Rosenberg: Clearer picture of weaker economic activity

Deputy Governor Irma Rosenberg today spoke at a seminar arranged by Öhman Fondkommission about the current situation in the Swedish economy and inflation prospects.


"In the March Inflation Report, the Riksbank's assessment was that a war in Iraq would be short in duration and that international economic activity would recover gradually during 2003. The armed conflict passed quickly and the associated inflationary risks can now be discounted. With that, the focus has once again been shifted to the strength of the global recovery. The financial markets' reaction to the end of the war has thus far been cautious, which could be interpreted as a signal that the uncertainty surrounding the force of the recovery and when it can be expected to occur still remains," said Mrs Rosenberg.

"International economic developments have been weaker than anticipated in the March Inflation Report, as concluded by the Riksbank at the Executive Board meeting in April. Labour market developments have been a disappointment in both the United States and the euro area. Together with a somewhat slower rate of increase in household income, this is expected to subdue consumption. However, expansionary economic policy in the United States by way of low interest rates and tax cuts will continue to provide support, thus alleviating the effects on demand. A corresponding alteration of policy has not occurred in the euro area due to weak government finances and a different assessment of inflation risks. All in all, it is expected that the recovery will be protracted and that international price pressure will be relatively low. Allow me also to mention the respiratory illness SARS. A substantial reduction in tourism and corporate travel has been evident in several of the affected countries, Asia in particular. So far, the effects on the world economy have been difficult to assess, and I can not presently see any sustainable effects on the picture of inflation in Sweden," said Mrs Rosenberg.

"Due to lower international demand, Swedish export growth is expected to be weaker than anticipated by the Riksbank in March. Corporate sector investment dropped sharply at the end of last year. It therefore appears that the rise in investment that was expected to accompany the anticipated increase in demand will be delayed. All in all, it seems that growth in the Swedish economy will be somewhat weaker than the Riksbank's assessment in March," said Mrs Rosenberg.

"A quicker-than-expected fall in the price of oil has contributed to inflation being lower than forecast. After a sharp rise in electricity prices at the beginning of the year, these have continued to develop largely in line with the Riksbank's assessment. In April, annual CPI and UND1X were 2.3 and 2.4 per cent, respectively. Adjusted for electricity prices, UND1X has remained around 1.8 per cent in recent months," said Mrs Rosenberg.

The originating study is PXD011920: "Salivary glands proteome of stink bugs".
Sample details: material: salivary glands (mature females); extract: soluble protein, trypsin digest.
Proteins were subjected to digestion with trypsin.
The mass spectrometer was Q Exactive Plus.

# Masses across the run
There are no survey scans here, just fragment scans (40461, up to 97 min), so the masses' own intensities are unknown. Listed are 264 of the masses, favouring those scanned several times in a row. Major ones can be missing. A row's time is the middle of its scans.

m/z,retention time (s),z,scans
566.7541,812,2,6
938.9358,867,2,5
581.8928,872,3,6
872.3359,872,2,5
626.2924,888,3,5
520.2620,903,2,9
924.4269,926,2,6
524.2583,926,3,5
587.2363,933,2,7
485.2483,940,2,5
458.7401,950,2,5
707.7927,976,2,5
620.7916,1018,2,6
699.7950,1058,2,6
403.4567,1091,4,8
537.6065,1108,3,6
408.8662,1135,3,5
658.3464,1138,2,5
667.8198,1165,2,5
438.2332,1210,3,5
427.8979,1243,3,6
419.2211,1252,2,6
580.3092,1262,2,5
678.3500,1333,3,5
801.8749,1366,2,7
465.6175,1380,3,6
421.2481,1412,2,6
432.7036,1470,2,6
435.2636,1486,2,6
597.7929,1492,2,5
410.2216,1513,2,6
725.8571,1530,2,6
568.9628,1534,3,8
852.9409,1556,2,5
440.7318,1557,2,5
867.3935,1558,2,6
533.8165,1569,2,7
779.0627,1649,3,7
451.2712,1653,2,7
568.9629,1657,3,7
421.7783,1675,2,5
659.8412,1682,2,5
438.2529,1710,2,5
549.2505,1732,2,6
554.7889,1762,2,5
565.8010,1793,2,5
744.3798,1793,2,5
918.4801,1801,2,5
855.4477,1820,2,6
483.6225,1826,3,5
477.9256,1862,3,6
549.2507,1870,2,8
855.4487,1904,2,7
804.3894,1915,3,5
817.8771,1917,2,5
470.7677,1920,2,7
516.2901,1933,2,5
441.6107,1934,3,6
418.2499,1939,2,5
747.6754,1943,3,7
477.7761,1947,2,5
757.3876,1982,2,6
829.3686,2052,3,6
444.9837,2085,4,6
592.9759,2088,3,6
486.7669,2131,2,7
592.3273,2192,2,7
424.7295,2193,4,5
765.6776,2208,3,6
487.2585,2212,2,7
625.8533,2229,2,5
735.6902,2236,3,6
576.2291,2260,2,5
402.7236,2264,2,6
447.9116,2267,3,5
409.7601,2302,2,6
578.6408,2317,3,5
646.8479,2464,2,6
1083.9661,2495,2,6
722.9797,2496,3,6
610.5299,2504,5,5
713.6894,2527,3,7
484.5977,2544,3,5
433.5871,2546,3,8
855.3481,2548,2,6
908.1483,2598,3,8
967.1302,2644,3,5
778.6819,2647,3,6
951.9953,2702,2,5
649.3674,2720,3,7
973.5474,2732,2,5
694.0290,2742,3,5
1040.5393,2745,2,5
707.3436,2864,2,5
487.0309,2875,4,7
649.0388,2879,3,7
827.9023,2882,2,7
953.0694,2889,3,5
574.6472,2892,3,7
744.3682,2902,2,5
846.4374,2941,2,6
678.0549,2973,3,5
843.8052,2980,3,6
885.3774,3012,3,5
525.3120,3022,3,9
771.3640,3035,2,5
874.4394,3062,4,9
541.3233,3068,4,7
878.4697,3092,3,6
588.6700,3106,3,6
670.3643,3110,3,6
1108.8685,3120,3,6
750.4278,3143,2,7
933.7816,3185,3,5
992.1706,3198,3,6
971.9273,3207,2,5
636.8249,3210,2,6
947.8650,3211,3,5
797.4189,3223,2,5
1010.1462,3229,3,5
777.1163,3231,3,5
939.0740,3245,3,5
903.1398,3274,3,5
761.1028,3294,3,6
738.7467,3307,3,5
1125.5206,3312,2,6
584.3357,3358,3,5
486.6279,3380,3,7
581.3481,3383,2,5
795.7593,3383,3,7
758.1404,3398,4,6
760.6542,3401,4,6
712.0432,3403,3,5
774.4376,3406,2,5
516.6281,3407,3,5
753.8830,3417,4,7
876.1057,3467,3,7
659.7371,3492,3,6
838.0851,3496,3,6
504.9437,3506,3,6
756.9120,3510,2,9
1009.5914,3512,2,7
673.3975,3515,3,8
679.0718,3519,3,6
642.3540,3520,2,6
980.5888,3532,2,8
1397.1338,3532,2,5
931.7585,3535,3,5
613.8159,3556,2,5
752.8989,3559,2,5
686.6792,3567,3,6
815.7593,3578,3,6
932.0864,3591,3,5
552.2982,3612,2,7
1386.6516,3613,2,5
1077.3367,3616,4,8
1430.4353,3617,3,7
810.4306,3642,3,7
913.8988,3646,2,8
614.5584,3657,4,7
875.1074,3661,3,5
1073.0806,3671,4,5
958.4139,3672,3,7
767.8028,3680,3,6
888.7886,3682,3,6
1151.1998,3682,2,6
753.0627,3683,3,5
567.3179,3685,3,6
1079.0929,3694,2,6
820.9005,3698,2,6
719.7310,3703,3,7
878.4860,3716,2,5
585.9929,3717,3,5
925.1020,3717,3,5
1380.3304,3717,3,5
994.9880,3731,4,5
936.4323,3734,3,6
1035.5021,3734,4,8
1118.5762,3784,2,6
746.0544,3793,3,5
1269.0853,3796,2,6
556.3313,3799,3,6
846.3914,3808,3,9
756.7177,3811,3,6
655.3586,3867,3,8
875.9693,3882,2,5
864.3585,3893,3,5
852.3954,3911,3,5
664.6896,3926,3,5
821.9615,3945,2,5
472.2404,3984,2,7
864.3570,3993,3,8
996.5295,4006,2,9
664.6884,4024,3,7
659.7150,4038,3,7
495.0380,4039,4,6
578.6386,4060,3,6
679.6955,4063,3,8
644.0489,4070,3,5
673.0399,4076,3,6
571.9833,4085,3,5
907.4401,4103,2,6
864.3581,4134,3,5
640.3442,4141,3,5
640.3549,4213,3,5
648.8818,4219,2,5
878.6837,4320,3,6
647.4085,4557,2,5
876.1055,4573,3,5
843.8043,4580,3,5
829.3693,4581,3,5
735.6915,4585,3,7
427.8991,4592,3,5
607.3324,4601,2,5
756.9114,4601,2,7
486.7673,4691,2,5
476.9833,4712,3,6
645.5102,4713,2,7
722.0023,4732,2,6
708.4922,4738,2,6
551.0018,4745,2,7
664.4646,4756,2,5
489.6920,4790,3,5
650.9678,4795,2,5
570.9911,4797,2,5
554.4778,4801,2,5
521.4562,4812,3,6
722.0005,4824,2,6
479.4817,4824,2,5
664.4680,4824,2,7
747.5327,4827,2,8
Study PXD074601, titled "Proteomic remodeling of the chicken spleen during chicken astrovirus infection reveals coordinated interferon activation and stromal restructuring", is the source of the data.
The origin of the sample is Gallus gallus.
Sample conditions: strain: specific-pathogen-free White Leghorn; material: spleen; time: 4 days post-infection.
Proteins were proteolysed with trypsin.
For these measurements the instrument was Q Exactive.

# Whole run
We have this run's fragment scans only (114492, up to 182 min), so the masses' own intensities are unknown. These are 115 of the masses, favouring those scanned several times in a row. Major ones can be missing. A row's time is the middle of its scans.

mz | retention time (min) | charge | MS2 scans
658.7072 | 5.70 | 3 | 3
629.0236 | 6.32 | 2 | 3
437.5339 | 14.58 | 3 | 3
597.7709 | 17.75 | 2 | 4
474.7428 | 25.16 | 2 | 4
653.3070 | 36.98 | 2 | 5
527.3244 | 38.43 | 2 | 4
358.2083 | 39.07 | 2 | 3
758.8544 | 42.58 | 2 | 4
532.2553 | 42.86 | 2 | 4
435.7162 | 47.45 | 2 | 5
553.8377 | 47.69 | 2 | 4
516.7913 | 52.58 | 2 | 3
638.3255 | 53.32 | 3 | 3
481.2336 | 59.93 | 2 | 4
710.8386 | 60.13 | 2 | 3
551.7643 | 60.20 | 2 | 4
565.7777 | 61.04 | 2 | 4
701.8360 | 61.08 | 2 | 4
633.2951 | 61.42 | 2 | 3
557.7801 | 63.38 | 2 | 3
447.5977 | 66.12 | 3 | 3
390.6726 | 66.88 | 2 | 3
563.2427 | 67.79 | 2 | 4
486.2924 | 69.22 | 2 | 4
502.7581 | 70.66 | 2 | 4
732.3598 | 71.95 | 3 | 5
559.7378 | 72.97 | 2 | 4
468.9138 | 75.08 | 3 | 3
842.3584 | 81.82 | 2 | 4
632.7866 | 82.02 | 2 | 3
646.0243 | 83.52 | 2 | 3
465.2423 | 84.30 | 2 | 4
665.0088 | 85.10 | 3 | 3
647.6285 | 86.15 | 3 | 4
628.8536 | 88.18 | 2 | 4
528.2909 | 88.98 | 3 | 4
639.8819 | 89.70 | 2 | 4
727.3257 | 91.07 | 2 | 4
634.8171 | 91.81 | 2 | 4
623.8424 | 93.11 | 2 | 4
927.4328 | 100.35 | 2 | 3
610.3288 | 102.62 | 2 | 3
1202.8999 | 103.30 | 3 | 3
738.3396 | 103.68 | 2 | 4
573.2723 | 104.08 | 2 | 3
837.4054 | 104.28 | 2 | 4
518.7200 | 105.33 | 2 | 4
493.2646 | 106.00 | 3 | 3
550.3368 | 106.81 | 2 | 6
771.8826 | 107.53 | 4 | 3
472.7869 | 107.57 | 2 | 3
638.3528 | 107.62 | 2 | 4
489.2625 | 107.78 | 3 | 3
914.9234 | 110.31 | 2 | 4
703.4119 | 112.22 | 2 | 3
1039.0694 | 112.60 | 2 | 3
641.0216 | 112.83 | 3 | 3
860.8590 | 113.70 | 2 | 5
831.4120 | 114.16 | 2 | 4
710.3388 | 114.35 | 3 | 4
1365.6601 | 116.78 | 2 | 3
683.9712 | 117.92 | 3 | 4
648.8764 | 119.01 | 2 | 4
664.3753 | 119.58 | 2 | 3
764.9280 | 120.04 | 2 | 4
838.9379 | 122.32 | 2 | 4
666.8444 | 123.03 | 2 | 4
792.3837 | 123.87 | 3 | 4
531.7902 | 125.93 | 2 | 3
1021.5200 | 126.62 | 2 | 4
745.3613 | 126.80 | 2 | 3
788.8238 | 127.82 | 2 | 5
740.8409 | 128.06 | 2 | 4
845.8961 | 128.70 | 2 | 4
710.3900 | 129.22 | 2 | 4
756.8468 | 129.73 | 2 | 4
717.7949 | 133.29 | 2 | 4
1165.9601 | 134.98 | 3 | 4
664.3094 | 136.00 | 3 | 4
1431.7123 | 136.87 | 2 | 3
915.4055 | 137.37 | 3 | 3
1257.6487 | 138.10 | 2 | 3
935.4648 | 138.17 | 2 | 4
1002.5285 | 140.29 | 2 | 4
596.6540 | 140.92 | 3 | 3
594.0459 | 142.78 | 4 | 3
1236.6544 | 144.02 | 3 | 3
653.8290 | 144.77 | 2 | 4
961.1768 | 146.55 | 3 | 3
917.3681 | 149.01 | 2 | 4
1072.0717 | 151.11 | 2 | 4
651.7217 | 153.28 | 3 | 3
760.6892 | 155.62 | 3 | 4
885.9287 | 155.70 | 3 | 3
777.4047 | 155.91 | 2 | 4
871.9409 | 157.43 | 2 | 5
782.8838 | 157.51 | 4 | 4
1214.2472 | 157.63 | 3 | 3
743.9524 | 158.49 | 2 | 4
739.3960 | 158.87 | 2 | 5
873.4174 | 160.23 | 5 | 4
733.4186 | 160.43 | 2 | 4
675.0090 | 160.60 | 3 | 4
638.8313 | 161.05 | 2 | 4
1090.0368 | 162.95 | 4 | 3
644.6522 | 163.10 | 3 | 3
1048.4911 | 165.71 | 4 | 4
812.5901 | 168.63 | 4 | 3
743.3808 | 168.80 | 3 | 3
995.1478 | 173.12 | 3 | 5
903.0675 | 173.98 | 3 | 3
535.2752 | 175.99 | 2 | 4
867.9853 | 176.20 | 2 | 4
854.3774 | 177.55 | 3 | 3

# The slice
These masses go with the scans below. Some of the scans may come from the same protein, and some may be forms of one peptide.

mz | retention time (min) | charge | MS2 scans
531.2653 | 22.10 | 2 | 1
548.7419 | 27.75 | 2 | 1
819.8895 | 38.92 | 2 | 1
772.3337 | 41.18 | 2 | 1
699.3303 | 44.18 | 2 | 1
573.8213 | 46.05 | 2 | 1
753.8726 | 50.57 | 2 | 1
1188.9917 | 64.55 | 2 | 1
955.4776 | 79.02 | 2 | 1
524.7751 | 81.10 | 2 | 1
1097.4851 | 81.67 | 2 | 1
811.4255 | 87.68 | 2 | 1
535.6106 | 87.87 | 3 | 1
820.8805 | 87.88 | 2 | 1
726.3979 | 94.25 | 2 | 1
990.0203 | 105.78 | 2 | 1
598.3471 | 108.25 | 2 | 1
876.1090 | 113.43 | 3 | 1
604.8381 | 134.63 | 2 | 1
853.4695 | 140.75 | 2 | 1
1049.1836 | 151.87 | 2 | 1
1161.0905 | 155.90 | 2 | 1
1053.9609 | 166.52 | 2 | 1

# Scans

"The risk of a sharp rise in inflation that could have resulted from a prolonged war and consequently high oil prices is now gone. However, the risks associated with domestic cost developments and the international economic climate have remained and must be weighed up against each other. Should electricity prices continue to fall, this will lead to a reduction in the risk of contagion effects. The upside risk from wage formation remains, however, as there is a risk that overly high wage increases in the areas currently involved in the conflict will lead to demands for compensation when the agreements in other areas of the labour market are negotiated in the autumn. In the short term, however, the labour market conflicts may entail some downside risk, if, for example, a large number of people have difficulty getting to work. The longer the conflict drags on, the greater the risk that the already weak economic activity will be subdued further. As before, the downside risks for inflation are mainly related to the risks of slacker international development due to the imbalances that have been caused by the share price bubble and structural problems in the euro area," said Mrs Rosenberg.

"All in all, it is my assessment that the picture of a slower international economic recovery has become clearer since the previous Executive Board meeting in April, in line with a gradual easing of the uncertainty that stemmed from the war in Iraq. There is therefore also reason to assume that economic activity in Sweden will be weaker. Energy prices have fallen, which in the long term will reduce the risk of contagion effects. Consequently, there is cause to expect a weaker inflationary trend, while there are also a number of clear downside risks. Resource utilisation in Sweden is expected to be lower compared to the April assessment. It is anticipated that this will subdue inflation, thereby creating scope for a more expansionary monetary policy. The extent of this scope will be examined by the Executive Board at the next monetary policy meeting on 4 June," concluded Mrs Rosenberg.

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